Dar Choral Society (DCS), an inclusive musical group in the East African country of Tanzania, has been building bridges between all cultures with the diversity of its membership in its long heritage of over 70 years of performance.
Speaking to Anadolu Agency (AA), Hekima Raymond, the conductor of group DSC, said they are aiming to promote diversity and create a bridge between various nationalities, without compromising values.
The group, founded by a European community based in Dar es Salaam, has enrolled musicians from Kenya, Norway, the United Kingdom, Japan, South Africa, Tanzania and the United States to promote social change through music.
While music binds the members of the group, in their daily lives they are corporate managers, teachers, lawyers, accountants, marketers, diplomats, doctors and students.
Although Tanzania is home to 130 ethnic groups speaking different languages, the music group has chosen Swahili, known colloquially as Kiswahili, as the medium. Besides the national language of the country, it is spoken by 90% population.
"When we use Swahili in the composition and singing, that means our singers have to learn how to sing in this language and that automatically breaks cultural barriers,” he said.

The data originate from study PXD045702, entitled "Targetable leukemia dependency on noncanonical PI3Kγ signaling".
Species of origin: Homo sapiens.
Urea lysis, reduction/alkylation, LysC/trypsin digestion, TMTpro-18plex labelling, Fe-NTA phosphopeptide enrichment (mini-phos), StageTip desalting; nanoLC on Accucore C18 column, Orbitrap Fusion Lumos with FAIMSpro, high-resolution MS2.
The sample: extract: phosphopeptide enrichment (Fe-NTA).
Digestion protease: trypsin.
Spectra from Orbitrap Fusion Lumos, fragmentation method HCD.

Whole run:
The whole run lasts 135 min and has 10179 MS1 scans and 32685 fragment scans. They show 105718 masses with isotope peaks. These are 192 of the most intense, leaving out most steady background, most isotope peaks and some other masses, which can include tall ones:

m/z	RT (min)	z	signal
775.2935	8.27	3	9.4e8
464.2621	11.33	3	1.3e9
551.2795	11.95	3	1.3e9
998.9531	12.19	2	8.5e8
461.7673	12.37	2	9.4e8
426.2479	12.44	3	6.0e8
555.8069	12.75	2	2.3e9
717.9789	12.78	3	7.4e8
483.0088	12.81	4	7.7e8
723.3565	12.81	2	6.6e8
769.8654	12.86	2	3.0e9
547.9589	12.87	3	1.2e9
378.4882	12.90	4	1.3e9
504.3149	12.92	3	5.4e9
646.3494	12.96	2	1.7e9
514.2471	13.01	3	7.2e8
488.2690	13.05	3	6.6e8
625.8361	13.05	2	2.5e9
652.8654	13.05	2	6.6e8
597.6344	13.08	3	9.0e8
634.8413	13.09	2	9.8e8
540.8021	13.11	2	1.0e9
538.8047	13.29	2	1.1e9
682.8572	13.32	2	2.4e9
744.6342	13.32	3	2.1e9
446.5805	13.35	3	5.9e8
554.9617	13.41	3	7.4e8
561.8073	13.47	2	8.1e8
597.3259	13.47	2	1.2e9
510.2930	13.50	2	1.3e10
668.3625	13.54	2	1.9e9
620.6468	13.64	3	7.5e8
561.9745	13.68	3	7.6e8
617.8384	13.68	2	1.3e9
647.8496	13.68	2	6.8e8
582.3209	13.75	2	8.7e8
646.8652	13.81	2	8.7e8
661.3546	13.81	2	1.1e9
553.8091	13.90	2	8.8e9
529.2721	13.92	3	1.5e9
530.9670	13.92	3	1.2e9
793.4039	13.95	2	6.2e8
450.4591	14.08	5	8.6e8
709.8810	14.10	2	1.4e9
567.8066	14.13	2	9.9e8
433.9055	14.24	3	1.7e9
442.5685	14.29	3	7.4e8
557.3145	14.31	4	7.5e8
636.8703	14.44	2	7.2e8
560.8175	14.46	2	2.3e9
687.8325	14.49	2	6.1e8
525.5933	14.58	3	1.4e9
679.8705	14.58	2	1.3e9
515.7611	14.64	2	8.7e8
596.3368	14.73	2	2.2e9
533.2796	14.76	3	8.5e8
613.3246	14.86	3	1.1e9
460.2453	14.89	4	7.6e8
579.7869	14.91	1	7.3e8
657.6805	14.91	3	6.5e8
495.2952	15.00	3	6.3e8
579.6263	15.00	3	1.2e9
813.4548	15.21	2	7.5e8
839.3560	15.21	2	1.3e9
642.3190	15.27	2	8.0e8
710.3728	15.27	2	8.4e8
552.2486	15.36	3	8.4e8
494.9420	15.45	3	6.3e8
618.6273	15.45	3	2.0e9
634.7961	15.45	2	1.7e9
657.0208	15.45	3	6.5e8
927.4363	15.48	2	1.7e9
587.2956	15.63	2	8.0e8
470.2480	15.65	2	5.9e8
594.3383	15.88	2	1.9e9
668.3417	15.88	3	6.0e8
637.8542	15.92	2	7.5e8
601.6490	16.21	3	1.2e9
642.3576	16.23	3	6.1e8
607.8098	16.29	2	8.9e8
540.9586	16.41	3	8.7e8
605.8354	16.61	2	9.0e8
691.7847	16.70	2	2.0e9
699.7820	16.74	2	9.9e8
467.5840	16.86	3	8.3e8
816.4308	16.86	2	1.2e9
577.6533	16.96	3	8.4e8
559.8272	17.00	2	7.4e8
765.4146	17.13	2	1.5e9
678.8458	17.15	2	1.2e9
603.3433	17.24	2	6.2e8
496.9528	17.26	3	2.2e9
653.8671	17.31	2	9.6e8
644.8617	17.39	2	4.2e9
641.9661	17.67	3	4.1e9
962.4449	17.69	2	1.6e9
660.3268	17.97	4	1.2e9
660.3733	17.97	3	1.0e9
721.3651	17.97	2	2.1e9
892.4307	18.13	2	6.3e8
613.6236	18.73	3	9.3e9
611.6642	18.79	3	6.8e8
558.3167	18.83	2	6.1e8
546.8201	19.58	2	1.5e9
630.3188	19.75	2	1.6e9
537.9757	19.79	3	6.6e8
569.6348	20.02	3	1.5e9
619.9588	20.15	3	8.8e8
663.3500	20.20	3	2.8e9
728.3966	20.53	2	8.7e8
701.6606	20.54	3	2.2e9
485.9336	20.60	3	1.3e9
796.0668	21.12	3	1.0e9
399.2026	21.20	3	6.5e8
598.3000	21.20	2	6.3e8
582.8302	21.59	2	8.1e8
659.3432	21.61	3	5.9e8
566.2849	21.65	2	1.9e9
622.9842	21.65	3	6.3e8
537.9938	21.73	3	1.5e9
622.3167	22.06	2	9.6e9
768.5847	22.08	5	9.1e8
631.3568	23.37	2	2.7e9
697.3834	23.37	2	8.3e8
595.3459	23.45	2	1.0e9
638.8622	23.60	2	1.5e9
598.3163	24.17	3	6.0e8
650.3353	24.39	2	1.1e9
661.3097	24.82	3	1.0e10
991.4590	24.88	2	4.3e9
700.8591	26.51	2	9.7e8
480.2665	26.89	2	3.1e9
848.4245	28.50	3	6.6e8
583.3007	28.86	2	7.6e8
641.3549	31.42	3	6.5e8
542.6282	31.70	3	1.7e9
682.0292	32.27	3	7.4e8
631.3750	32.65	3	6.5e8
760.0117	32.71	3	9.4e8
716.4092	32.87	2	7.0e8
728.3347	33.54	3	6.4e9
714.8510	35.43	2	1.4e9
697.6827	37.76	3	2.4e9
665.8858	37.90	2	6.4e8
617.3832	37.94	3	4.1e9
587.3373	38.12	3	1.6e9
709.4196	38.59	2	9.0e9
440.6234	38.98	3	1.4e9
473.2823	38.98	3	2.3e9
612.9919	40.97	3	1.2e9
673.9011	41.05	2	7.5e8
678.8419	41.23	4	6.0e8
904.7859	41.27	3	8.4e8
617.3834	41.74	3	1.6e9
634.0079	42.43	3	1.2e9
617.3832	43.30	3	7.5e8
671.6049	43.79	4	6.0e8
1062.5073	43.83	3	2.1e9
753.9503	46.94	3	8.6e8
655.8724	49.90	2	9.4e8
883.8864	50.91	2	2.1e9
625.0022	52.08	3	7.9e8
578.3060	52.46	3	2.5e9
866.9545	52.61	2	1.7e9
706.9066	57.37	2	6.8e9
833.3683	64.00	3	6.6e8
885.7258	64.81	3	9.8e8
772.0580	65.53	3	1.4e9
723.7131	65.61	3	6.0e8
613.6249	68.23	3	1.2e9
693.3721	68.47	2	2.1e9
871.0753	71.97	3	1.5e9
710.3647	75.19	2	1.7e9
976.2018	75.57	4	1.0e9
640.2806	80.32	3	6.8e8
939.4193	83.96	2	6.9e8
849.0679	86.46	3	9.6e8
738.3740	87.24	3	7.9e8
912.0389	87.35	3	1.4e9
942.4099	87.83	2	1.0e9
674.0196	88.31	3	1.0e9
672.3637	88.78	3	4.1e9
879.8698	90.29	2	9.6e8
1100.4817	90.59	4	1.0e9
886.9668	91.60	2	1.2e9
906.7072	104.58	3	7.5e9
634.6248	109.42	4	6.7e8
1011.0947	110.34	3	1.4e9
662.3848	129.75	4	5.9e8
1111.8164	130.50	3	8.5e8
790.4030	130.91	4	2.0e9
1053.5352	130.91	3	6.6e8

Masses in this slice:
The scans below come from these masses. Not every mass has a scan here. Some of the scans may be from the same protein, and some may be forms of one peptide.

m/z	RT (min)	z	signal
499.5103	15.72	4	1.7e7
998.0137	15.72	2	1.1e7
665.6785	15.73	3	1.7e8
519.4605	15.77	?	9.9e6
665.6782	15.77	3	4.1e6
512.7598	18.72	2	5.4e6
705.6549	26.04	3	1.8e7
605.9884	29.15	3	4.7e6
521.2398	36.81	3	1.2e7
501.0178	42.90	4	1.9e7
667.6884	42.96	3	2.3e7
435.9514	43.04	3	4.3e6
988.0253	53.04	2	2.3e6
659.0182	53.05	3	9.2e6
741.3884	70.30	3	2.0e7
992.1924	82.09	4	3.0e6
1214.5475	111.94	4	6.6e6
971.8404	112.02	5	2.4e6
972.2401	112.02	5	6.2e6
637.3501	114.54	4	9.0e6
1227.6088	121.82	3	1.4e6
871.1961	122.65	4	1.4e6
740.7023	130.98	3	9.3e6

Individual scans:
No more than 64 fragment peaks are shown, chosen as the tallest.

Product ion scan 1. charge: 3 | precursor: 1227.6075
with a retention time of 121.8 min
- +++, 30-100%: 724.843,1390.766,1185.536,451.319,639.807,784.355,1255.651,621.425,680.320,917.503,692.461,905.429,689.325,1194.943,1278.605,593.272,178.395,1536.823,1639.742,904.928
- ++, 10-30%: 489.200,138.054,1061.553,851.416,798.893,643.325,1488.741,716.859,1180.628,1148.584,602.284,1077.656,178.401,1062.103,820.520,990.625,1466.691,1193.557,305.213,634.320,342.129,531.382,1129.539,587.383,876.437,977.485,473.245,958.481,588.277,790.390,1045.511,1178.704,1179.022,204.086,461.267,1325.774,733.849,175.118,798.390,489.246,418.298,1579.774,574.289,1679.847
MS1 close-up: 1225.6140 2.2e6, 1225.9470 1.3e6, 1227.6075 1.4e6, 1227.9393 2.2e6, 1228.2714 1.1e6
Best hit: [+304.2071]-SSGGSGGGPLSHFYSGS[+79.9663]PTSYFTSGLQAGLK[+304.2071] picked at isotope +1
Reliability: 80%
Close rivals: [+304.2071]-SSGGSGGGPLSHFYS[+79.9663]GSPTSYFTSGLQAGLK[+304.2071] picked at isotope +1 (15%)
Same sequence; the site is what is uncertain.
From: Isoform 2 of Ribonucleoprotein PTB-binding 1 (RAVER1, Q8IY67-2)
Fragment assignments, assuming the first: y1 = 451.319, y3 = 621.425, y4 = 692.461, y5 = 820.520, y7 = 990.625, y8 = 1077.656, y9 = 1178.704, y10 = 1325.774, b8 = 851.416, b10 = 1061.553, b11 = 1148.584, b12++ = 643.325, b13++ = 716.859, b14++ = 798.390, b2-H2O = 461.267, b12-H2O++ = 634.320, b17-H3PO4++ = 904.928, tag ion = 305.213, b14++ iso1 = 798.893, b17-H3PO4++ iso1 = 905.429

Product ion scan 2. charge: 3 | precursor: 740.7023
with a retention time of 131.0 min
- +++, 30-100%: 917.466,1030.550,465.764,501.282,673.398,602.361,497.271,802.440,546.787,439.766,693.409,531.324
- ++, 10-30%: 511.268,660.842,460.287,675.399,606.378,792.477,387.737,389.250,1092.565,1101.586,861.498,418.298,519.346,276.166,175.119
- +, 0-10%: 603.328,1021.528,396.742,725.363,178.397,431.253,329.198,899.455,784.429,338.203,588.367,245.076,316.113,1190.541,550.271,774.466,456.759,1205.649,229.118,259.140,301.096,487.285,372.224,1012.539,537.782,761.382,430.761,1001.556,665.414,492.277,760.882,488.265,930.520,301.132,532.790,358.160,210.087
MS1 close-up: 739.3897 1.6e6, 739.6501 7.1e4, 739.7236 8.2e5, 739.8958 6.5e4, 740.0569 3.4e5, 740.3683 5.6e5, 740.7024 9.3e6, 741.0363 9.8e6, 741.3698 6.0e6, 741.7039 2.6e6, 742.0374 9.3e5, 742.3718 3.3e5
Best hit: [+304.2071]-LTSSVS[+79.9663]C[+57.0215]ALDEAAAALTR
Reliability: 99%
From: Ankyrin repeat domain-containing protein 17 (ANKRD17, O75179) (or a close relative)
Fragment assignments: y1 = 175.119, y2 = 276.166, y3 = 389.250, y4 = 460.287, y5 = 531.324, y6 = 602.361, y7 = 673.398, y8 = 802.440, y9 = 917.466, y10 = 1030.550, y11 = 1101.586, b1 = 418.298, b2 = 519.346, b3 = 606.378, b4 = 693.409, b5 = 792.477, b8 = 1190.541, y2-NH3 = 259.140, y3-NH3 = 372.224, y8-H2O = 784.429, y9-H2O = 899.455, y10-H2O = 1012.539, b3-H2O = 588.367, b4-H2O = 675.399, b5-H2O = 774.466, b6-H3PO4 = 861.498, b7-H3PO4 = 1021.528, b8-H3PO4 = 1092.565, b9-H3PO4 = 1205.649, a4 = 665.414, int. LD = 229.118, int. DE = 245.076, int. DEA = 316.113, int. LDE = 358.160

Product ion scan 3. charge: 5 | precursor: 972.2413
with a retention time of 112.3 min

According to Raymond, who is a pianist, the group is striving to create a safe and creative space for people irrespective of their age, nationality, race or cultural background, and help to develop their hidden talents.
"Anyone is welcome to join the group. There is no qualification except for one’s willingness to learn new ideas and develop their talent. We are trying to create a safe space for anyone with a talent and prove that music knows no barriers and languages” he said.
Martin Khumalo, a vocalist from South Africa and member of the group, said he has performed in many concerts with the group.
While he is blessed with talent, he said talent alone cannot bring professional and artistic achievements. "There are other elements which are equally important as innate talent. You must be willing to learn other languages, and practice effectively to develop a good singing habit,” he said.
Although, from South Africa, Khumalo has achieved perfection in the Swahili language like many other foreigners in the group.
Kedmon Mapana, professor of creative arts at the University of Dar es Salaam, said classical music has the potential to foster the bond between people and communicate values and identity.
"Music players and composers from different nationalities are all learning about cultural values and lifestyles from each other, and through the music, they can break down the barriers that have separated them," he said.
Over the past 70 years of its existence, the musical group has continued the tradition of opening its doors to people from varied cultures, nationalities, professions and levels of ability.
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